Roland Garros
L'aviatore francese Garros fatto prigioniero dai tedeschi
The French aviator Garros taken prisoner by the Germans.
Photo, text & translation courtesy of Giovanni Giorgetti, 7-8-07


     The world's greatest and grandest aggregation of airmen took over Belmont Park, Oct. 22-31, with the second flying of the Gordon Bennett airplane race and all kinds of records shattered.
     C. G. White, in a Bleriot, won the Gordon Bennett at 62.5 miles in 1 hour 1 minute 1 second. Leblanc, in a Bleriot, made a flock of world records over distances ranging from five to 90 kilometers. His greatest speed was 109.23 kph. Hamilton was unofficially timed at 107 kph.
     Johnstone and Hoxsey made approximately 8,000 and 7,000 feet respectively in a high wind which drove them backward, 42 and 25 miles respectively.
     Moisant, in a Bleriot, won the $10,000 Allan Ryan Statue of Liberty prize race, which was contested by White and finally awarded to DeLesseps, who finished last.
     There were more foreign contestants than ever before or since, more new records established and the exhibitions were relatively speaking, more spectacular. Following were the contestants:

     C. G. White, (England), with Bleriots and a Farman; James Radley (England), Bleriot; John B. Moisant,A. J. Drexel (America), Bleriot; Rene Simon (France), Bleriot; Emile Aubrun (France), Bleriot; W. E. McArdle (England), Bleriot; C. Audemars (Switzerland), Demoiselle; Roland Garros (France), Demoiselle; Alfred Leblanc (France), Bleriot; Hubert Latham (France), Antoinette; Eugene Ely (America), Curtiss; Rene Barrier (France), Bleriot; Harry S. Harkness (America), Antoinettes; Capt. T. S. Baldwin (America), Baldwin; Charles K. Hamilton (America), Farman; J. A. D. McCurdy (America), Curtiss; J. C. Mars (America), Curtiss.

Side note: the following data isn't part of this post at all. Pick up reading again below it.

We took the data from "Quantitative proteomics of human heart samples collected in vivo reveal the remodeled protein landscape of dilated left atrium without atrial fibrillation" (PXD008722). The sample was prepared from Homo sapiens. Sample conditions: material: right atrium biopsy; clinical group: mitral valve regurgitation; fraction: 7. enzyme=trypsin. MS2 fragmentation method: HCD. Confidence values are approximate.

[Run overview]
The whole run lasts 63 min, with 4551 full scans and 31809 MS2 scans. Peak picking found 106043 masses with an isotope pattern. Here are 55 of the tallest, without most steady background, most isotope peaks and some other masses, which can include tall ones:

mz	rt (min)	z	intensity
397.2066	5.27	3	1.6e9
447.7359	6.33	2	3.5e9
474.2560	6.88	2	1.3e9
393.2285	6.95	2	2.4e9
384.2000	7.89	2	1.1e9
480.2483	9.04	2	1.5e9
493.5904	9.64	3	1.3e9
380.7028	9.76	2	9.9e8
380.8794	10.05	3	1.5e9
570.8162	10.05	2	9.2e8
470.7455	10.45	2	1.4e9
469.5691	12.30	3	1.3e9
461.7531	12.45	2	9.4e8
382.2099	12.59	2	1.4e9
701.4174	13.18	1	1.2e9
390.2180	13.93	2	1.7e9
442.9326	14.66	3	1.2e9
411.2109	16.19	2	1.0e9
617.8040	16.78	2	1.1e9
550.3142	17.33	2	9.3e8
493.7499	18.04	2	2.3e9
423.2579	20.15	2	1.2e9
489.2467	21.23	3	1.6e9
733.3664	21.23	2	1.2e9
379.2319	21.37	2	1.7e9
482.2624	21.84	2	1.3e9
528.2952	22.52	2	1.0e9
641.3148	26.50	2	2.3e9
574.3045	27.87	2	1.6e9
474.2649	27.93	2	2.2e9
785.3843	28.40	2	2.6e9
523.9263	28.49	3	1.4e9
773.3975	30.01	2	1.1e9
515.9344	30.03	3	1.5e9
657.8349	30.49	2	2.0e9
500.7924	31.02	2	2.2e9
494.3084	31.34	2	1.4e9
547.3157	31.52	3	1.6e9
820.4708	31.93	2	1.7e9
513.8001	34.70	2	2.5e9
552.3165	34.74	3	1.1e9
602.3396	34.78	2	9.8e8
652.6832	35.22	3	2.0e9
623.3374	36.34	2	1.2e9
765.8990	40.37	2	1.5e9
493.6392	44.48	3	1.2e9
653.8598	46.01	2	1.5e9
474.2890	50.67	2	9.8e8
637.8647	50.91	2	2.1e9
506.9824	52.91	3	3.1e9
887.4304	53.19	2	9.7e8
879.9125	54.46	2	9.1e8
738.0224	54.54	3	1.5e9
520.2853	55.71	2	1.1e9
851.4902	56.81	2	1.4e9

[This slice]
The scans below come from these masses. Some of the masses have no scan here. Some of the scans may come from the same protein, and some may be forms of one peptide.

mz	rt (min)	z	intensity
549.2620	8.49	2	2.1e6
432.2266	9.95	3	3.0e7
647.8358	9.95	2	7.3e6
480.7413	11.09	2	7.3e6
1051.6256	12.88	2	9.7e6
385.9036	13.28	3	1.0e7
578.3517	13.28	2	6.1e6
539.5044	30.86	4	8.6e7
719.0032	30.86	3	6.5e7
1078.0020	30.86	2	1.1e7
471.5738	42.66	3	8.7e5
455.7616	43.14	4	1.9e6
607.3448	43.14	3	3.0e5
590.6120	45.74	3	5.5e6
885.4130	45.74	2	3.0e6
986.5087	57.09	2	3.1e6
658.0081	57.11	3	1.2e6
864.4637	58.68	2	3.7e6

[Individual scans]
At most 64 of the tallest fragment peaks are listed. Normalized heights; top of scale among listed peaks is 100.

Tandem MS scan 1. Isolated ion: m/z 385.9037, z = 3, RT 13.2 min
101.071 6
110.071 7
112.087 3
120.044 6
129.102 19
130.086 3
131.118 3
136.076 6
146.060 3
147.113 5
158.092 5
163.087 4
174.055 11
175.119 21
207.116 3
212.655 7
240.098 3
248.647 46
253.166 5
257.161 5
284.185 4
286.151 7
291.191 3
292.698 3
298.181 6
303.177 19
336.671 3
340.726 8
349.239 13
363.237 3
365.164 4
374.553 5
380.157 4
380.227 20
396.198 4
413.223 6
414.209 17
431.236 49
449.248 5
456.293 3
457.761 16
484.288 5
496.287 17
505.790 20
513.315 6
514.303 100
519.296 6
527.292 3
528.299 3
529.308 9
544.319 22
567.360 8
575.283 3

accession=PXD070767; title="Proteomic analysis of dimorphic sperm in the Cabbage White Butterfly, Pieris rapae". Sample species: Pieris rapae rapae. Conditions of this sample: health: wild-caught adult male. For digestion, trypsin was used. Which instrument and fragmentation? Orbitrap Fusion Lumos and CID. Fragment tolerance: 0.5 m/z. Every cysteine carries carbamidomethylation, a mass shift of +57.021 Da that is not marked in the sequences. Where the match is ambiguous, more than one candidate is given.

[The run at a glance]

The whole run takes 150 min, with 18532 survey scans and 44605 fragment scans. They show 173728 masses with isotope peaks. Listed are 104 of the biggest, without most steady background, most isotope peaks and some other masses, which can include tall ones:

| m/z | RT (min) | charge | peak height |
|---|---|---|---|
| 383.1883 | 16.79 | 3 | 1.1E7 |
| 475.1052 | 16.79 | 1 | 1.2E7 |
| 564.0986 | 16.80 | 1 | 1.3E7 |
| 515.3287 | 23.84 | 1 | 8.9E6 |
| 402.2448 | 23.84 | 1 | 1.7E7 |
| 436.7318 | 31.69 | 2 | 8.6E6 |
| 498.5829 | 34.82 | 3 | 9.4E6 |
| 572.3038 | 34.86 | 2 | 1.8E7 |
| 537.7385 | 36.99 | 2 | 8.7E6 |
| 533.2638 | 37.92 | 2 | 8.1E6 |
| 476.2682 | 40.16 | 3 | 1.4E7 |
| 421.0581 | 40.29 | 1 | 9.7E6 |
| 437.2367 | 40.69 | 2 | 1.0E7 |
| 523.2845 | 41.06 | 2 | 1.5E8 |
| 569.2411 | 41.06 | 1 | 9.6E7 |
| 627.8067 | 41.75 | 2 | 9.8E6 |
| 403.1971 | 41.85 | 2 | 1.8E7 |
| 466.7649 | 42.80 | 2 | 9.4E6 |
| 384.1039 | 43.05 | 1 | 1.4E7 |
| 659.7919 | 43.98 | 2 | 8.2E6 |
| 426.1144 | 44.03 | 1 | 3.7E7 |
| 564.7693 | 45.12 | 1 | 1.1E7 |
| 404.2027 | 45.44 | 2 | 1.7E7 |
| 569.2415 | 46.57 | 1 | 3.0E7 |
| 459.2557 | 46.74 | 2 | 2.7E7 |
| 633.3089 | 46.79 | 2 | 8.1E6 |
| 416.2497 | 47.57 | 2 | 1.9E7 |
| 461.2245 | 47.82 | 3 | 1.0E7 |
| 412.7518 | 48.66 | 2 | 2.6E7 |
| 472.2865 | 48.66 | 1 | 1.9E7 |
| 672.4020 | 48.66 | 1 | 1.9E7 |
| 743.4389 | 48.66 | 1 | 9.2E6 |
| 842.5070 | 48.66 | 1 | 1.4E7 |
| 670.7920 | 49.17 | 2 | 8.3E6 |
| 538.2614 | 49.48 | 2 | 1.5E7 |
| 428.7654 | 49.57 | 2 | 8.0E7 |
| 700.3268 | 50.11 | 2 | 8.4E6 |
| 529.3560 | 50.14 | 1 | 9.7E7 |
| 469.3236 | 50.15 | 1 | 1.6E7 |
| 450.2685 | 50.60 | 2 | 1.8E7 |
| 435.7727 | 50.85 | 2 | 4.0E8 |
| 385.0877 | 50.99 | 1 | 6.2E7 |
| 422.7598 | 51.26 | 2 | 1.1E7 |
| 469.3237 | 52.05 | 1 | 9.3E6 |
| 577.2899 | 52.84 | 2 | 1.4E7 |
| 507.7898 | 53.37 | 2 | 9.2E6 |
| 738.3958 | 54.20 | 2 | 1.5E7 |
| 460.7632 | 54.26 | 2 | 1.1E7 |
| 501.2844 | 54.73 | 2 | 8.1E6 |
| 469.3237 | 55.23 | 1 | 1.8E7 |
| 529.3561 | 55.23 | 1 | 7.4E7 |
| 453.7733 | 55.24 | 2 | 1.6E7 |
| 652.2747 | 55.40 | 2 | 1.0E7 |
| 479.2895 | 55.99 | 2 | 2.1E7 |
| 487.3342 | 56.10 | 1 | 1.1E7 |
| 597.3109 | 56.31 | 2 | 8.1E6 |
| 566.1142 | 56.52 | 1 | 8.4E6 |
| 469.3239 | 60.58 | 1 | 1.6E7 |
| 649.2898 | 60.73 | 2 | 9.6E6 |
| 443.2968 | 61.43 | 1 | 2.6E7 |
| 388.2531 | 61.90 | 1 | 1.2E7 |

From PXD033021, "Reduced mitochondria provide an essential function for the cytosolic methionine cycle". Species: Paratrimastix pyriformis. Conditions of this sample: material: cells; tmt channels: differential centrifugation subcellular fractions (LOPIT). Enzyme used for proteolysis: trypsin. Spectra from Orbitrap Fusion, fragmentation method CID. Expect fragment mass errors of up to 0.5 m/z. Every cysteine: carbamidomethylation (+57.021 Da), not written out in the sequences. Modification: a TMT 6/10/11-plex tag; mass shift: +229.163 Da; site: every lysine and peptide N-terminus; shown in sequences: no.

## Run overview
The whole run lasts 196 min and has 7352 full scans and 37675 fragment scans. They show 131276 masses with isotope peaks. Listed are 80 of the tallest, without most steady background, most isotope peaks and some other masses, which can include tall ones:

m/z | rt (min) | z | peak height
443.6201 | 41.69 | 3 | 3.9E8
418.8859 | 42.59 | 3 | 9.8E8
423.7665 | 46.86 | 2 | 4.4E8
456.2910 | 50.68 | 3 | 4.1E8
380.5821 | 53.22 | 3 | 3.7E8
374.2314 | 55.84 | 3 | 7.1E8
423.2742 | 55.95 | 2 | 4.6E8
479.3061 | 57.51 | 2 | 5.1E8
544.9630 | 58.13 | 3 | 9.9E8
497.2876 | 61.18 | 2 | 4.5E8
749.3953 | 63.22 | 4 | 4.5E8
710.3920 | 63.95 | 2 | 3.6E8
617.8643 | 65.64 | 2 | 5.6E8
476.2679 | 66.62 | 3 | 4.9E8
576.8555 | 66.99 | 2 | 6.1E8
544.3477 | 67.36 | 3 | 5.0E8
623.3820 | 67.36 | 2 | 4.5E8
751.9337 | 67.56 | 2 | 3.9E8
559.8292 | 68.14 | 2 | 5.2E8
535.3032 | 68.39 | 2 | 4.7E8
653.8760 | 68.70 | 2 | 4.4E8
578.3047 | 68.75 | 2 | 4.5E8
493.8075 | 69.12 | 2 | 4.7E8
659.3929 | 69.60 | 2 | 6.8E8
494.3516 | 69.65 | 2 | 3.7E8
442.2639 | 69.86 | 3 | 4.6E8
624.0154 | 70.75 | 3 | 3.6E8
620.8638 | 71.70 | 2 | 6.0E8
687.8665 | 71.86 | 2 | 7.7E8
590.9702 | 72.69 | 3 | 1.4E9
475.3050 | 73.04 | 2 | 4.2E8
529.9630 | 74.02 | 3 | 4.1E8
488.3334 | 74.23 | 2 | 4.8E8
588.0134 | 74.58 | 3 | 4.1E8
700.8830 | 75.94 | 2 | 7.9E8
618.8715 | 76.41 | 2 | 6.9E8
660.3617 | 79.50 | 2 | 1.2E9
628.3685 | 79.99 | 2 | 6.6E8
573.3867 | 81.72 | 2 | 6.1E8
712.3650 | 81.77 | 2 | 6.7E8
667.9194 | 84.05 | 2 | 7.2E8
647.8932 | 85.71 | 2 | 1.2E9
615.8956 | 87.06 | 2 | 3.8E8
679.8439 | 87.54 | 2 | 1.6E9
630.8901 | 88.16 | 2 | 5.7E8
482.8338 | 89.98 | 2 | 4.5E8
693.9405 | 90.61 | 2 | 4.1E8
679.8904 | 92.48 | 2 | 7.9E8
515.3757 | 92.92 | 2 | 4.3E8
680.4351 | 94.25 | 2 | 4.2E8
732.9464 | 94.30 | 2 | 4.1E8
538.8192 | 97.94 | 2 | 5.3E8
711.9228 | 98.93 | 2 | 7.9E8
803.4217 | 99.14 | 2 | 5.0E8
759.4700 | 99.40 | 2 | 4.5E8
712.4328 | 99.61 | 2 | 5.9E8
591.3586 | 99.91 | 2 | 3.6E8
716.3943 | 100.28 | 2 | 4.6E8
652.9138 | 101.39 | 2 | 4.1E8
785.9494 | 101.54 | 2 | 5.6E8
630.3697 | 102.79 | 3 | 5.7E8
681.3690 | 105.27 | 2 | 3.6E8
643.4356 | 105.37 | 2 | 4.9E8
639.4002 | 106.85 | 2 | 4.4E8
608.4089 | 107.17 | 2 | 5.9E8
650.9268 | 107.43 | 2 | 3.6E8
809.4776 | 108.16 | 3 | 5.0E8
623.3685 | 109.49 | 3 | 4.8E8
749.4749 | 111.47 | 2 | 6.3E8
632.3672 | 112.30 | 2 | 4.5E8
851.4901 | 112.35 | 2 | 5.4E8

Then there were Walter Brookins, Arch Hoxsey, J. C. Turpin, Ralph Johnstone, P. O. Parmalee, all Americans, with Wright machines; Alec Ogilvie (England), Wright; Todd Shriver (America), Curtiss; J. J. Frisbie (America), Curtiss type.
     Walter Christie had a monoplane with two tandem engines, but it was not flown. Harkness did not fly but Latham flew his Antoinettes for him and distinguished himself, along with Hoxsey and Johnstone, by flying in high winds when the rest of the pilots were grounded.
courtesy of Steve Remington - CollectAir

Roland Garros
Garros in his Demoiselle